Nature provides useful strategic ideas we can draw upon in IP strategy because principles of strategy are universal. For example, nature tends to abhor inefficiencies unless those inefficiencies are somehow used to show reproductive strength. To illustrate, birds need to be light and highly streamlined to fly, but some male members of many species have excessive plumage that has the effect of showing superior genetics because an individual can still thrive while carrying the burden.
The only purpose for carrying IP that will not otherwise be used in some way is a decision that somehow the quantity of IP in a portfolio matters for some other import. The reason for this is that IP that has no purpose, because of the cost to maintain it and review it, presents an unnecessary burden. Burdens that do not provide competitive advantages necessarily become competitive disadvantages over those who do not carry those burdens.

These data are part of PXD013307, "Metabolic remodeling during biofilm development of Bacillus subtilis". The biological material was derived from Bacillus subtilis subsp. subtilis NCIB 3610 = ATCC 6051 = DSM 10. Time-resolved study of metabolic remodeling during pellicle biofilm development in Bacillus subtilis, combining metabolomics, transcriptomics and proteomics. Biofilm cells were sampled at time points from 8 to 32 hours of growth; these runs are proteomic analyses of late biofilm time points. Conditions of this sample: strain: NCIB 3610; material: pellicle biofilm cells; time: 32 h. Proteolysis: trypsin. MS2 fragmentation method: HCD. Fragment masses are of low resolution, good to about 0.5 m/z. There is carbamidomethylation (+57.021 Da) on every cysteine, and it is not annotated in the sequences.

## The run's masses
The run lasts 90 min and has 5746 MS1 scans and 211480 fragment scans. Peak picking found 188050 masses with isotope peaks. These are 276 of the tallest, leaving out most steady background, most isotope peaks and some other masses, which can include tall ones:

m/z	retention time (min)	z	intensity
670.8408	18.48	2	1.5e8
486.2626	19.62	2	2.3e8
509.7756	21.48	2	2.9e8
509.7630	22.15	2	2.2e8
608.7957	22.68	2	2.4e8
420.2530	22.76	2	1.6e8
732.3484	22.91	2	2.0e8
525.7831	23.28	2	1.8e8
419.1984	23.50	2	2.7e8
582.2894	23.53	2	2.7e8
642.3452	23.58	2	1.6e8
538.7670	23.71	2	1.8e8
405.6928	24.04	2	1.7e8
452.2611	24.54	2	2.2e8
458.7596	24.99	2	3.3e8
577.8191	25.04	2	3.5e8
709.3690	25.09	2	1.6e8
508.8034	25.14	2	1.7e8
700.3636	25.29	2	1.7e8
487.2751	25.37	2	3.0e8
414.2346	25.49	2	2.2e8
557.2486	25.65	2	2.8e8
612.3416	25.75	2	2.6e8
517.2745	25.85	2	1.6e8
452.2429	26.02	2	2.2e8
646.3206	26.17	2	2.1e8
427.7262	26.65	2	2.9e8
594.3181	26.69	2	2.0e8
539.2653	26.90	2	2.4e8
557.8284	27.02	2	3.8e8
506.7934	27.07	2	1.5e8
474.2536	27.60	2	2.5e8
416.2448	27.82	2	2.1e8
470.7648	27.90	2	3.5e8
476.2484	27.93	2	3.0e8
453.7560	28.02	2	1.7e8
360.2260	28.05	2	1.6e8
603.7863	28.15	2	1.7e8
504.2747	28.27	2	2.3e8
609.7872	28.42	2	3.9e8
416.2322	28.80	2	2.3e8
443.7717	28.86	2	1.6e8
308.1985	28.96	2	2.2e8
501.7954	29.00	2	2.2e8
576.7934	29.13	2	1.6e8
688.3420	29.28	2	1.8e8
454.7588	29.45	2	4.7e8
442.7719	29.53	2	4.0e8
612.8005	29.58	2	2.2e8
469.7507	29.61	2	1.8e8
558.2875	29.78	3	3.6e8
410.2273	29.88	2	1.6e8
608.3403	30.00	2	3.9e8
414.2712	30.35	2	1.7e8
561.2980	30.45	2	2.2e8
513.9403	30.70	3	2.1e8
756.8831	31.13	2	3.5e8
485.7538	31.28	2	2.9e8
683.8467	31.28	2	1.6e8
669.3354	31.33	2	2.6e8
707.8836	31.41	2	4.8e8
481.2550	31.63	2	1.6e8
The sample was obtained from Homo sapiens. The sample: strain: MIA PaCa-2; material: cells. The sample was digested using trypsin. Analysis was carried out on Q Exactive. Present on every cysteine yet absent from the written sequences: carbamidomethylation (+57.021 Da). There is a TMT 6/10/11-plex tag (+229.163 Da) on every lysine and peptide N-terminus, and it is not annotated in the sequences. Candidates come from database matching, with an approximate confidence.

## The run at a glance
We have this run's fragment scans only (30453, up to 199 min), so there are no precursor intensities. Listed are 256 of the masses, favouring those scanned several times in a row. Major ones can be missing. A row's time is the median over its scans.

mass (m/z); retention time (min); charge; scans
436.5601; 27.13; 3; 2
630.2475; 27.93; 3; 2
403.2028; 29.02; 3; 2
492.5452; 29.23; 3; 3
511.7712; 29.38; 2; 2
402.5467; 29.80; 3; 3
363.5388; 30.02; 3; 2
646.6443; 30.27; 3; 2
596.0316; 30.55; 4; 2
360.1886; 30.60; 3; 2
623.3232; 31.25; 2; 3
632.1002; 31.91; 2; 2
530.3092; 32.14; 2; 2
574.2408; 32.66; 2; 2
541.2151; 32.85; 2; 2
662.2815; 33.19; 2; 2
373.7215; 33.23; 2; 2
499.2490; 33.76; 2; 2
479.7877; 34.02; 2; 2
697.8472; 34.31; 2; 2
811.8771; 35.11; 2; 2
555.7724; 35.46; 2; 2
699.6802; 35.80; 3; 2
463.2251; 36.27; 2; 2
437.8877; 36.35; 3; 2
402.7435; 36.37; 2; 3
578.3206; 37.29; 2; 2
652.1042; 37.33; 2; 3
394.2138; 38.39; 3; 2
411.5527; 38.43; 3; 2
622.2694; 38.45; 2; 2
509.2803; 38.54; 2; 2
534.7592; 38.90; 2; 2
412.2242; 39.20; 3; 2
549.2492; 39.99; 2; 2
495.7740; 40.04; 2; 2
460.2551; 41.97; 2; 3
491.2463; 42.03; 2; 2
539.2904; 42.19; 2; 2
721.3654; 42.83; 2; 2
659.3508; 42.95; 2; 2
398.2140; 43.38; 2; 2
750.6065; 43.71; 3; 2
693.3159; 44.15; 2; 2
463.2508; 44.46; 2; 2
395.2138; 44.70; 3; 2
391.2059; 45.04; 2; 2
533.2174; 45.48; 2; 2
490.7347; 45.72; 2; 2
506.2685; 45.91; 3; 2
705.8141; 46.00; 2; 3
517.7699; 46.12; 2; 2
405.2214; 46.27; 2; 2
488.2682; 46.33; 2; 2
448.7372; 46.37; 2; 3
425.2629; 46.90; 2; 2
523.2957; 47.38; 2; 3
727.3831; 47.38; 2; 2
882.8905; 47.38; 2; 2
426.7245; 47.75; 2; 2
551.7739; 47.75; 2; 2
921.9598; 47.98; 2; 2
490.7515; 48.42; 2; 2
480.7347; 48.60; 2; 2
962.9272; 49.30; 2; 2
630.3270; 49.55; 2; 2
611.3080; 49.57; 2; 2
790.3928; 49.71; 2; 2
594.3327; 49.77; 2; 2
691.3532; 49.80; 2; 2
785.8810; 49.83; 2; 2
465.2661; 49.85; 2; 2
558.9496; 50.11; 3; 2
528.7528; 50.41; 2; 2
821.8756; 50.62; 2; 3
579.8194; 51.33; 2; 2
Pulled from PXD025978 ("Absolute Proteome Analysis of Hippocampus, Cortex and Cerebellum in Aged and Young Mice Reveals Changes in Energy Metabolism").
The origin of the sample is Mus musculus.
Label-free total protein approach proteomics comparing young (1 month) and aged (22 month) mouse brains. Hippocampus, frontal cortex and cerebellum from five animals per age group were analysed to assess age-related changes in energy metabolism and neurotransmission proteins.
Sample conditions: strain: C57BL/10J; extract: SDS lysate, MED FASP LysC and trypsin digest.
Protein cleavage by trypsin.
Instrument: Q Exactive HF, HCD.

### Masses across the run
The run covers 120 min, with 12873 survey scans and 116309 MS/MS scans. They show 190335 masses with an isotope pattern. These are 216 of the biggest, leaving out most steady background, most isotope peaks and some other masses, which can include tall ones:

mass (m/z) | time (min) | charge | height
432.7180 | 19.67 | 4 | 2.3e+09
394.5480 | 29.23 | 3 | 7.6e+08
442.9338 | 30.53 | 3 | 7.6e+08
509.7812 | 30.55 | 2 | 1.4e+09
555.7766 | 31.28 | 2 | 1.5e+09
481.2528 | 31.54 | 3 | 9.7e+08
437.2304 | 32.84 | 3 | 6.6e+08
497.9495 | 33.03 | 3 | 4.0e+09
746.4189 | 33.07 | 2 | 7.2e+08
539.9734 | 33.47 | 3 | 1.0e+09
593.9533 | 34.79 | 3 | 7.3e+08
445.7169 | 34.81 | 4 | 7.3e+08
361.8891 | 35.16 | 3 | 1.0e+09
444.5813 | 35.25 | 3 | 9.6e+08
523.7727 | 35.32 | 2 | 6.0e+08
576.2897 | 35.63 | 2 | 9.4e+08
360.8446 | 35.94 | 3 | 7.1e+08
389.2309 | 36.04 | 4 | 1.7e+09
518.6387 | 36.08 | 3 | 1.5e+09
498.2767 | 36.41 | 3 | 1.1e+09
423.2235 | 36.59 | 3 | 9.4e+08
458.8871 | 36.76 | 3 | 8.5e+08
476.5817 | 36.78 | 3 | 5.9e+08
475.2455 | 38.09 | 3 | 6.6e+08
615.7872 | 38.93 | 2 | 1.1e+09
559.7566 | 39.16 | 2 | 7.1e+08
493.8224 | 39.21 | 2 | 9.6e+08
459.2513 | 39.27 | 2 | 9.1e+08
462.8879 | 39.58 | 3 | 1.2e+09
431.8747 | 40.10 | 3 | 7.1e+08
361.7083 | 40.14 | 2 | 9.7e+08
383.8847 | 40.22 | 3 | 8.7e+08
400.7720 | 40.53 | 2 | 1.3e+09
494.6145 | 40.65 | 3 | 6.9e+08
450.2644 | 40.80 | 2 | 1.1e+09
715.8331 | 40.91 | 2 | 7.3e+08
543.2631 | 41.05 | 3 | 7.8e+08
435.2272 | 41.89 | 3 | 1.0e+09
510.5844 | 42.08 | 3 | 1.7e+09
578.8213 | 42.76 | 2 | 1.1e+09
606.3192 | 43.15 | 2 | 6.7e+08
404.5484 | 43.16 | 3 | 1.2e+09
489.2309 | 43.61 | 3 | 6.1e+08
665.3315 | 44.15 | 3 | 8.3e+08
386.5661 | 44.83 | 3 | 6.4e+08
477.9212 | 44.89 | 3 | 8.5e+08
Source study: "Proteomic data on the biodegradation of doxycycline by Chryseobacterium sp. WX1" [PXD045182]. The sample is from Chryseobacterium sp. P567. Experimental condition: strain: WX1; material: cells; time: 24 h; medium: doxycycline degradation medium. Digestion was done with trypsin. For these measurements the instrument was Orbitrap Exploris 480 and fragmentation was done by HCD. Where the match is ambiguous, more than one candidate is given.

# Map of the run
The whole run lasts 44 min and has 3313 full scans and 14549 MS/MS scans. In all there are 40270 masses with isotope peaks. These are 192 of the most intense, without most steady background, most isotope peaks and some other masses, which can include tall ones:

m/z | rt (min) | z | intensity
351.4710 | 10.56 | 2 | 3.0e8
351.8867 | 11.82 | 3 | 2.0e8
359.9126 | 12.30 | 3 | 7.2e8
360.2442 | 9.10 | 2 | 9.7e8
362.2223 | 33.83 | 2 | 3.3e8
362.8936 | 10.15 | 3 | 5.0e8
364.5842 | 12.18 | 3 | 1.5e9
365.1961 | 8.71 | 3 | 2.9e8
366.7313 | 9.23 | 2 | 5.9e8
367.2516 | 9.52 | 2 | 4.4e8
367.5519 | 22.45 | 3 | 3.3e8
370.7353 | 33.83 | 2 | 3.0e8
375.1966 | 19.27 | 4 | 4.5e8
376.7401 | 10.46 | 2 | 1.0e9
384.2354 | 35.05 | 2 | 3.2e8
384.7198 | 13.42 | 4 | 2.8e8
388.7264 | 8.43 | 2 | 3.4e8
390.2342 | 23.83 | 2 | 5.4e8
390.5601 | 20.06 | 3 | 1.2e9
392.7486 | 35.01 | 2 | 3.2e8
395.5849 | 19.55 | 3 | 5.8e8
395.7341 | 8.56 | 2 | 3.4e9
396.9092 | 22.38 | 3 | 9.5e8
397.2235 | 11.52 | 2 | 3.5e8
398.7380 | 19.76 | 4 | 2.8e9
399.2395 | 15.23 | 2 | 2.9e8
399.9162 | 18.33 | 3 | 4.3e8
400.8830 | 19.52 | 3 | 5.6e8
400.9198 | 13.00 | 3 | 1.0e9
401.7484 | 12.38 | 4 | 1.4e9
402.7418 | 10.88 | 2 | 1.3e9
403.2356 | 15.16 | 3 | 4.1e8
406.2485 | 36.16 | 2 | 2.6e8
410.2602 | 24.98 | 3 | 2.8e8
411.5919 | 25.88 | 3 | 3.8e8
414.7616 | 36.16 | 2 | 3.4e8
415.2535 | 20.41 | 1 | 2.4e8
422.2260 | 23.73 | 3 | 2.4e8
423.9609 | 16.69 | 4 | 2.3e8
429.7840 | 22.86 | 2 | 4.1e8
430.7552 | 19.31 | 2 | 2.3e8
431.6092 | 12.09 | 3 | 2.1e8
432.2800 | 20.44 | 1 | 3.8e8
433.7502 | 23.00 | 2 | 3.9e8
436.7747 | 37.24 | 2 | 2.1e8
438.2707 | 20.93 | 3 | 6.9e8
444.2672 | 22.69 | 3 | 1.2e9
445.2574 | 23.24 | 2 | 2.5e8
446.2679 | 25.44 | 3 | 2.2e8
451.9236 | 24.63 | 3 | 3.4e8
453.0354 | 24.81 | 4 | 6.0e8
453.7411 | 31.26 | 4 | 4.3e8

One of the pioneering companies in Intellectual Asset Management, Dow Chemicals, got its start with the focus of optimizing its patent portfolio and saving millions of dollars culling unneeded IP. That effort quickly included making the best use of that IP that remained. It is a basic management decision for any profession: keep what you need, discard what you don’t, organize and exploit.
(This is number 35 in our list of IP mistakes and how to avoid them.)
(Image credit: Hemera)